Synopsis by Mark Deming
After collaborating on a series of small-scale political films under the alias of the Dziga Vertov Group, pioneering French director Jean-Luc Godard and filmmaker and activist Jean-Pierre Gorin attempted to fuse their Maoist theories of revolutionary art with a more accessible structural framework in this leftist comedy drama. Susan (Jane Fonda) is an American journalist working as a French correspondent for a radio network; her husband, Jacques (Yves Montand), was once a major filmmaker during the French New Wave, but now supports himself directing television commercials as he tries to come to terms with his political responsibilities. Jacques tags along when Susan visits a sausage factory to interview the manager (Vittorio Caprioli); their visit unexpectedly coincides with a wildcat strike staged by the plant's employees, who hold the boss captive as they lash out against both their employers and their union in a bid for more money and greater dignity. Over the course of the day, many of the participants speak to the camera about their varying degrees of commitment to radical political and economic change, while we are also afforded an inside look at Susan and Jacques' splintered relationship. Shortly after Tout Va Bien was released, Jane Fonda made her famous (or infamous, depending on your perspective) visit to Hanoi, an action which led Godard and Gorin to create a companion film, Letter to Jane, in which they dissected a photo of Fonda in Vietnam for its multiple levels of political meaning.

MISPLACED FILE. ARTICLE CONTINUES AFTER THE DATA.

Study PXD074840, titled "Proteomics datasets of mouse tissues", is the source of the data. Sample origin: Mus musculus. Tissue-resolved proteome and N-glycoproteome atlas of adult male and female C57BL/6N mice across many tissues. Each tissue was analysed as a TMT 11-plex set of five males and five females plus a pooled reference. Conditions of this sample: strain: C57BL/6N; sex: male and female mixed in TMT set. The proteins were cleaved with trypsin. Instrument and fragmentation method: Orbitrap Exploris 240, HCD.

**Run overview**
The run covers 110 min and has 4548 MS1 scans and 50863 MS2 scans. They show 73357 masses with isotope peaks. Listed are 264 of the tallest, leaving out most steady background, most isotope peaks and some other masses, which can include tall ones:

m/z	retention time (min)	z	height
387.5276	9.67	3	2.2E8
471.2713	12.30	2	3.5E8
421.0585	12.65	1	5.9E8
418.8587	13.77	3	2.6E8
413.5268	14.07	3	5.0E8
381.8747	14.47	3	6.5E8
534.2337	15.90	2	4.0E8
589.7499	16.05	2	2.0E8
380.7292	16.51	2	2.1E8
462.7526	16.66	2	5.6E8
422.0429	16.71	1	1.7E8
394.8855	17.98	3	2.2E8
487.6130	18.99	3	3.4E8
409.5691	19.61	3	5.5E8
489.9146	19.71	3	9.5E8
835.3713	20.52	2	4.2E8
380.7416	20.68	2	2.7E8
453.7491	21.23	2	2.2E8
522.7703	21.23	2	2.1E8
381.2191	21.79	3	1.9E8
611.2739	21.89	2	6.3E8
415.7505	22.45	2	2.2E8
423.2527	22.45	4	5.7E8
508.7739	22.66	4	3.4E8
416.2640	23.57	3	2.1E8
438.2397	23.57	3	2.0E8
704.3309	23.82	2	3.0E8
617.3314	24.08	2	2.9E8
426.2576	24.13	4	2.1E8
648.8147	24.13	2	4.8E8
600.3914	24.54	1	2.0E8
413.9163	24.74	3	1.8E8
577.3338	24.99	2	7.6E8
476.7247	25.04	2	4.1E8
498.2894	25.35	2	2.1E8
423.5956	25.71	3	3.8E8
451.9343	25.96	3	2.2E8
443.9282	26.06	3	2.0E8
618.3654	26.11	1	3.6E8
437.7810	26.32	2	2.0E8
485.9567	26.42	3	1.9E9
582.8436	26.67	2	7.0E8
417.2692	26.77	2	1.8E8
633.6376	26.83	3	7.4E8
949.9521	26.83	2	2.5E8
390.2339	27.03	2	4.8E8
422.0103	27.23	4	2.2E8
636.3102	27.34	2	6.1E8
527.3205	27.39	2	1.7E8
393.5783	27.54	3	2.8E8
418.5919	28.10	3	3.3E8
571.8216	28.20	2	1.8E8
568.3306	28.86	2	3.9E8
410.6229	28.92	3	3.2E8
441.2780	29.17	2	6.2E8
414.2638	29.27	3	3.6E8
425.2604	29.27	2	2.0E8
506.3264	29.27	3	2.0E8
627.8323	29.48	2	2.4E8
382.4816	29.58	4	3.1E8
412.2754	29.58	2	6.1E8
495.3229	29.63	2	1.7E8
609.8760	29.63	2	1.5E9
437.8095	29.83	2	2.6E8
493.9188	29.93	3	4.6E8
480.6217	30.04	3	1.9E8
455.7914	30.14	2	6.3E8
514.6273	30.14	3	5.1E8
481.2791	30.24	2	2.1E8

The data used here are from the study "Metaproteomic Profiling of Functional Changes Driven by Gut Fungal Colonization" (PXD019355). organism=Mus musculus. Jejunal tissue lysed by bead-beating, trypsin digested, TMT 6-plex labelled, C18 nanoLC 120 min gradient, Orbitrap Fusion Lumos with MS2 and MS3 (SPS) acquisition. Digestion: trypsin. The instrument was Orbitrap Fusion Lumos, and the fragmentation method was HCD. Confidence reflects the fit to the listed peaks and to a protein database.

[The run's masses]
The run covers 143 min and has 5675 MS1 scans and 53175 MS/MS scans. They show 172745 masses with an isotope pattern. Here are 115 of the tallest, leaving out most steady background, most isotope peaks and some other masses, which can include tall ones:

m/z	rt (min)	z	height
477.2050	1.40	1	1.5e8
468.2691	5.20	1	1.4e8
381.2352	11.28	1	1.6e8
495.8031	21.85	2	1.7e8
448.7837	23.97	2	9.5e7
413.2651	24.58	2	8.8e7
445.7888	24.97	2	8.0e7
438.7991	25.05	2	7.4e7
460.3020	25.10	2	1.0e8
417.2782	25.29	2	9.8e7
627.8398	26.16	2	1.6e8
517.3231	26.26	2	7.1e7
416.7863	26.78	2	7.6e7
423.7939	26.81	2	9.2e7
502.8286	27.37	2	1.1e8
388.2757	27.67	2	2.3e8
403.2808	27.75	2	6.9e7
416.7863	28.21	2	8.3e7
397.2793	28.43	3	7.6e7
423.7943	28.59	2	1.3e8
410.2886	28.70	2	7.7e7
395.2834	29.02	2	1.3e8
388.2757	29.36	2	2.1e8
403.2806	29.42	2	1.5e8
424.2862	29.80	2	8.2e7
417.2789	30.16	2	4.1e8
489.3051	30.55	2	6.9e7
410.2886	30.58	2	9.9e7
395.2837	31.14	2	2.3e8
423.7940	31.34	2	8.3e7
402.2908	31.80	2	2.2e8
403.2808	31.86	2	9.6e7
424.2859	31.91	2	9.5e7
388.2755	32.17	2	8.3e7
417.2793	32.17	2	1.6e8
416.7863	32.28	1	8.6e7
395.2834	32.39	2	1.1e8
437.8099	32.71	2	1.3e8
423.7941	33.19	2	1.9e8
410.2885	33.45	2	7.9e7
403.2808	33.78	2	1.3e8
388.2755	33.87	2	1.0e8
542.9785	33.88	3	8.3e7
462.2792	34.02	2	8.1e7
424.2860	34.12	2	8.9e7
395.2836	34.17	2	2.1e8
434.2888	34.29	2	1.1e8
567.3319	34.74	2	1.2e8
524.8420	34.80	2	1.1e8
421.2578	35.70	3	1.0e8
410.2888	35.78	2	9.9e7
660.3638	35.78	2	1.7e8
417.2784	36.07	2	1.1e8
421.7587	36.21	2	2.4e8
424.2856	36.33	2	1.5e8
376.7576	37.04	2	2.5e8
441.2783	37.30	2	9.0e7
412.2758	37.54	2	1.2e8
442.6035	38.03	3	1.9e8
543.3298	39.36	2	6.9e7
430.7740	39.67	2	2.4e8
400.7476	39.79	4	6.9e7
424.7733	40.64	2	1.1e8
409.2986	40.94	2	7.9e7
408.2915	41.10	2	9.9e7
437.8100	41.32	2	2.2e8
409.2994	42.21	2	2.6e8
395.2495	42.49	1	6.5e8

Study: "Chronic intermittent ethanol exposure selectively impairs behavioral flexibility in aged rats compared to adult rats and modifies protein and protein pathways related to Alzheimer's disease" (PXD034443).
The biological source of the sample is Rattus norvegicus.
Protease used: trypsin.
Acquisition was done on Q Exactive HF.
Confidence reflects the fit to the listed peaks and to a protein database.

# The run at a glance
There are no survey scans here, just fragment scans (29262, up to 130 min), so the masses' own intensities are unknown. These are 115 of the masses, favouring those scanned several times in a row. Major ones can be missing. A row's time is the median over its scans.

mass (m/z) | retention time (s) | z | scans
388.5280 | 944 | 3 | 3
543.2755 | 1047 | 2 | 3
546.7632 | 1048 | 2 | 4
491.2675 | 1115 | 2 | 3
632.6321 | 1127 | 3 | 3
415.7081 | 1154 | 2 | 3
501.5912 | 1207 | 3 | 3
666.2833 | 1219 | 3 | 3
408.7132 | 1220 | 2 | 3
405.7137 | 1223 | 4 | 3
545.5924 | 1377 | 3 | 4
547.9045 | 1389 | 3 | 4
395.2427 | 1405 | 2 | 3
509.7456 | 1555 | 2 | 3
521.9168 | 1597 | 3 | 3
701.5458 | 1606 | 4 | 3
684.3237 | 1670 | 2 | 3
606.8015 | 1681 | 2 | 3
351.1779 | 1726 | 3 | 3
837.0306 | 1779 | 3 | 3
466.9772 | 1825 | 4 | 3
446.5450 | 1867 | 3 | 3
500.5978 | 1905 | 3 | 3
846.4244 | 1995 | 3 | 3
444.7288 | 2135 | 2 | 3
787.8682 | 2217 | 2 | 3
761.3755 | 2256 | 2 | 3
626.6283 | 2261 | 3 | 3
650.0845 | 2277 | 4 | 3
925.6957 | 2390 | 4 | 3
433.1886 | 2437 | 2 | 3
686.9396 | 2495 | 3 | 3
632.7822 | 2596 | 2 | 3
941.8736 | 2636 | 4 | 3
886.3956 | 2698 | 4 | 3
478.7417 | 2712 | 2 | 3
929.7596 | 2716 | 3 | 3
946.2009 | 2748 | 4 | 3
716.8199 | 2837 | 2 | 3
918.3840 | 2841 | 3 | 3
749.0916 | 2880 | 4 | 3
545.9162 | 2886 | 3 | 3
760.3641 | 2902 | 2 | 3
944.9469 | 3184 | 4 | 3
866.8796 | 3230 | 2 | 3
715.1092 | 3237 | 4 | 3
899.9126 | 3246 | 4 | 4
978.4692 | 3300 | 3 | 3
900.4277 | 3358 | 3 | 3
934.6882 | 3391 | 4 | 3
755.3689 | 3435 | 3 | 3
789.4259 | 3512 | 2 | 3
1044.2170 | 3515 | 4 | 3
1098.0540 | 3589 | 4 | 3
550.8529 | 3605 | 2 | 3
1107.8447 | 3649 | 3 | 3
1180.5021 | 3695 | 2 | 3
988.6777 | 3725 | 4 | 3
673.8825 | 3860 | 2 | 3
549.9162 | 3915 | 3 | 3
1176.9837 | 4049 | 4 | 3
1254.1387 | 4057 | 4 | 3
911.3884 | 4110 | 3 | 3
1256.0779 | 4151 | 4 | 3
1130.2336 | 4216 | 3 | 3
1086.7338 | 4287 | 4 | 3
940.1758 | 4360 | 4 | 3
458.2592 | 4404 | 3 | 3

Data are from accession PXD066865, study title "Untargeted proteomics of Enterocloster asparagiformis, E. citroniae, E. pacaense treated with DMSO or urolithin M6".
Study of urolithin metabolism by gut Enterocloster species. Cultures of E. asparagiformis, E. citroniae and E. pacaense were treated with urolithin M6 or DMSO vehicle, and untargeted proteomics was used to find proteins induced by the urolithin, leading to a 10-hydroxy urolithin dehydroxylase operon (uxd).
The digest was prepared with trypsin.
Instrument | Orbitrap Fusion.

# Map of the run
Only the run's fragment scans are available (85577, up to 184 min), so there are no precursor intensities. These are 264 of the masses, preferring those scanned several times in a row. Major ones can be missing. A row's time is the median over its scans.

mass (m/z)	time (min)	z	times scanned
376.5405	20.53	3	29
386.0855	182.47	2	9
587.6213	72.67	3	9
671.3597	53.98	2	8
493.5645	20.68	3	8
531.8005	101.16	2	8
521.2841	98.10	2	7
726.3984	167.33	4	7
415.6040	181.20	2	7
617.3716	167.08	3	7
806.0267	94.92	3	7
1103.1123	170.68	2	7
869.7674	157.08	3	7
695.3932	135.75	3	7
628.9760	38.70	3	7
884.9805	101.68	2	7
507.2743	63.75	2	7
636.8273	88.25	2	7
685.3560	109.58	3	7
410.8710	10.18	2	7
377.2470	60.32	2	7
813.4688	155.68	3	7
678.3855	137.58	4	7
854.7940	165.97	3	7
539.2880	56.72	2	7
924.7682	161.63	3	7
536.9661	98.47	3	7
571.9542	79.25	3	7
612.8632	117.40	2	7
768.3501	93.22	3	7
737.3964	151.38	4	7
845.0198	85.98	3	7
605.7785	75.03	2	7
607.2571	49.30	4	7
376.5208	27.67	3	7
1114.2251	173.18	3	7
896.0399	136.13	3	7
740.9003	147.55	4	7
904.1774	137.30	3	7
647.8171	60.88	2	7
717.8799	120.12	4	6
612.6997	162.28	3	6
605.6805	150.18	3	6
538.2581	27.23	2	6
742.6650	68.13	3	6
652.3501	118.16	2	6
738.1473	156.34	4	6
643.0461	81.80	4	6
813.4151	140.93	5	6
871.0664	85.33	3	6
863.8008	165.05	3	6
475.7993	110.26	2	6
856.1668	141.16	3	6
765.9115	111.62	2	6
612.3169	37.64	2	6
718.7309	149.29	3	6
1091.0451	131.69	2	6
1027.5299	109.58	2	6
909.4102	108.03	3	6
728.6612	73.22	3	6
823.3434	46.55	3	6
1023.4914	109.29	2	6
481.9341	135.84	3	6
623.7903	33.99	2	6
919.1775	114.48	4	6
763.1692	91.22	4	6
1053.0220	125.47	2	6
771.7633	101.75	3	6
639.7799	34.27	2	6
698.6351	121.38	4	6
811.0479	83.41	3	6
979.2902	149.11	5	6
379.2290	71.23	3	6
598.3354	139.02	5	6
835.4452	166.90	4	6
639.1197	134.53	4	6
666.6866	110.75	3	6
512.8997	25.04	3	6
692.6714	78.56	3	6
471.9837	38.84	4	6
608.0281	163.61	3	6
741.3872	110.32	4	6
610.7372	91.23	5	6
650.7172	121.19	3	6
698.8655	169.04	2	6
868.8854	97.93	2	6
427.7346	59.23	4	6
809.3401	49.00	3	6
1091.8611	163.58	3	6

politics, striker, America, building, camera, class [social], couple, director, employer/employee, employment, factory, France, husband, journalism, manager, news, office, plant [factory], politician, release, reporter, speech, struggle, visit, worker
High Artistic Quality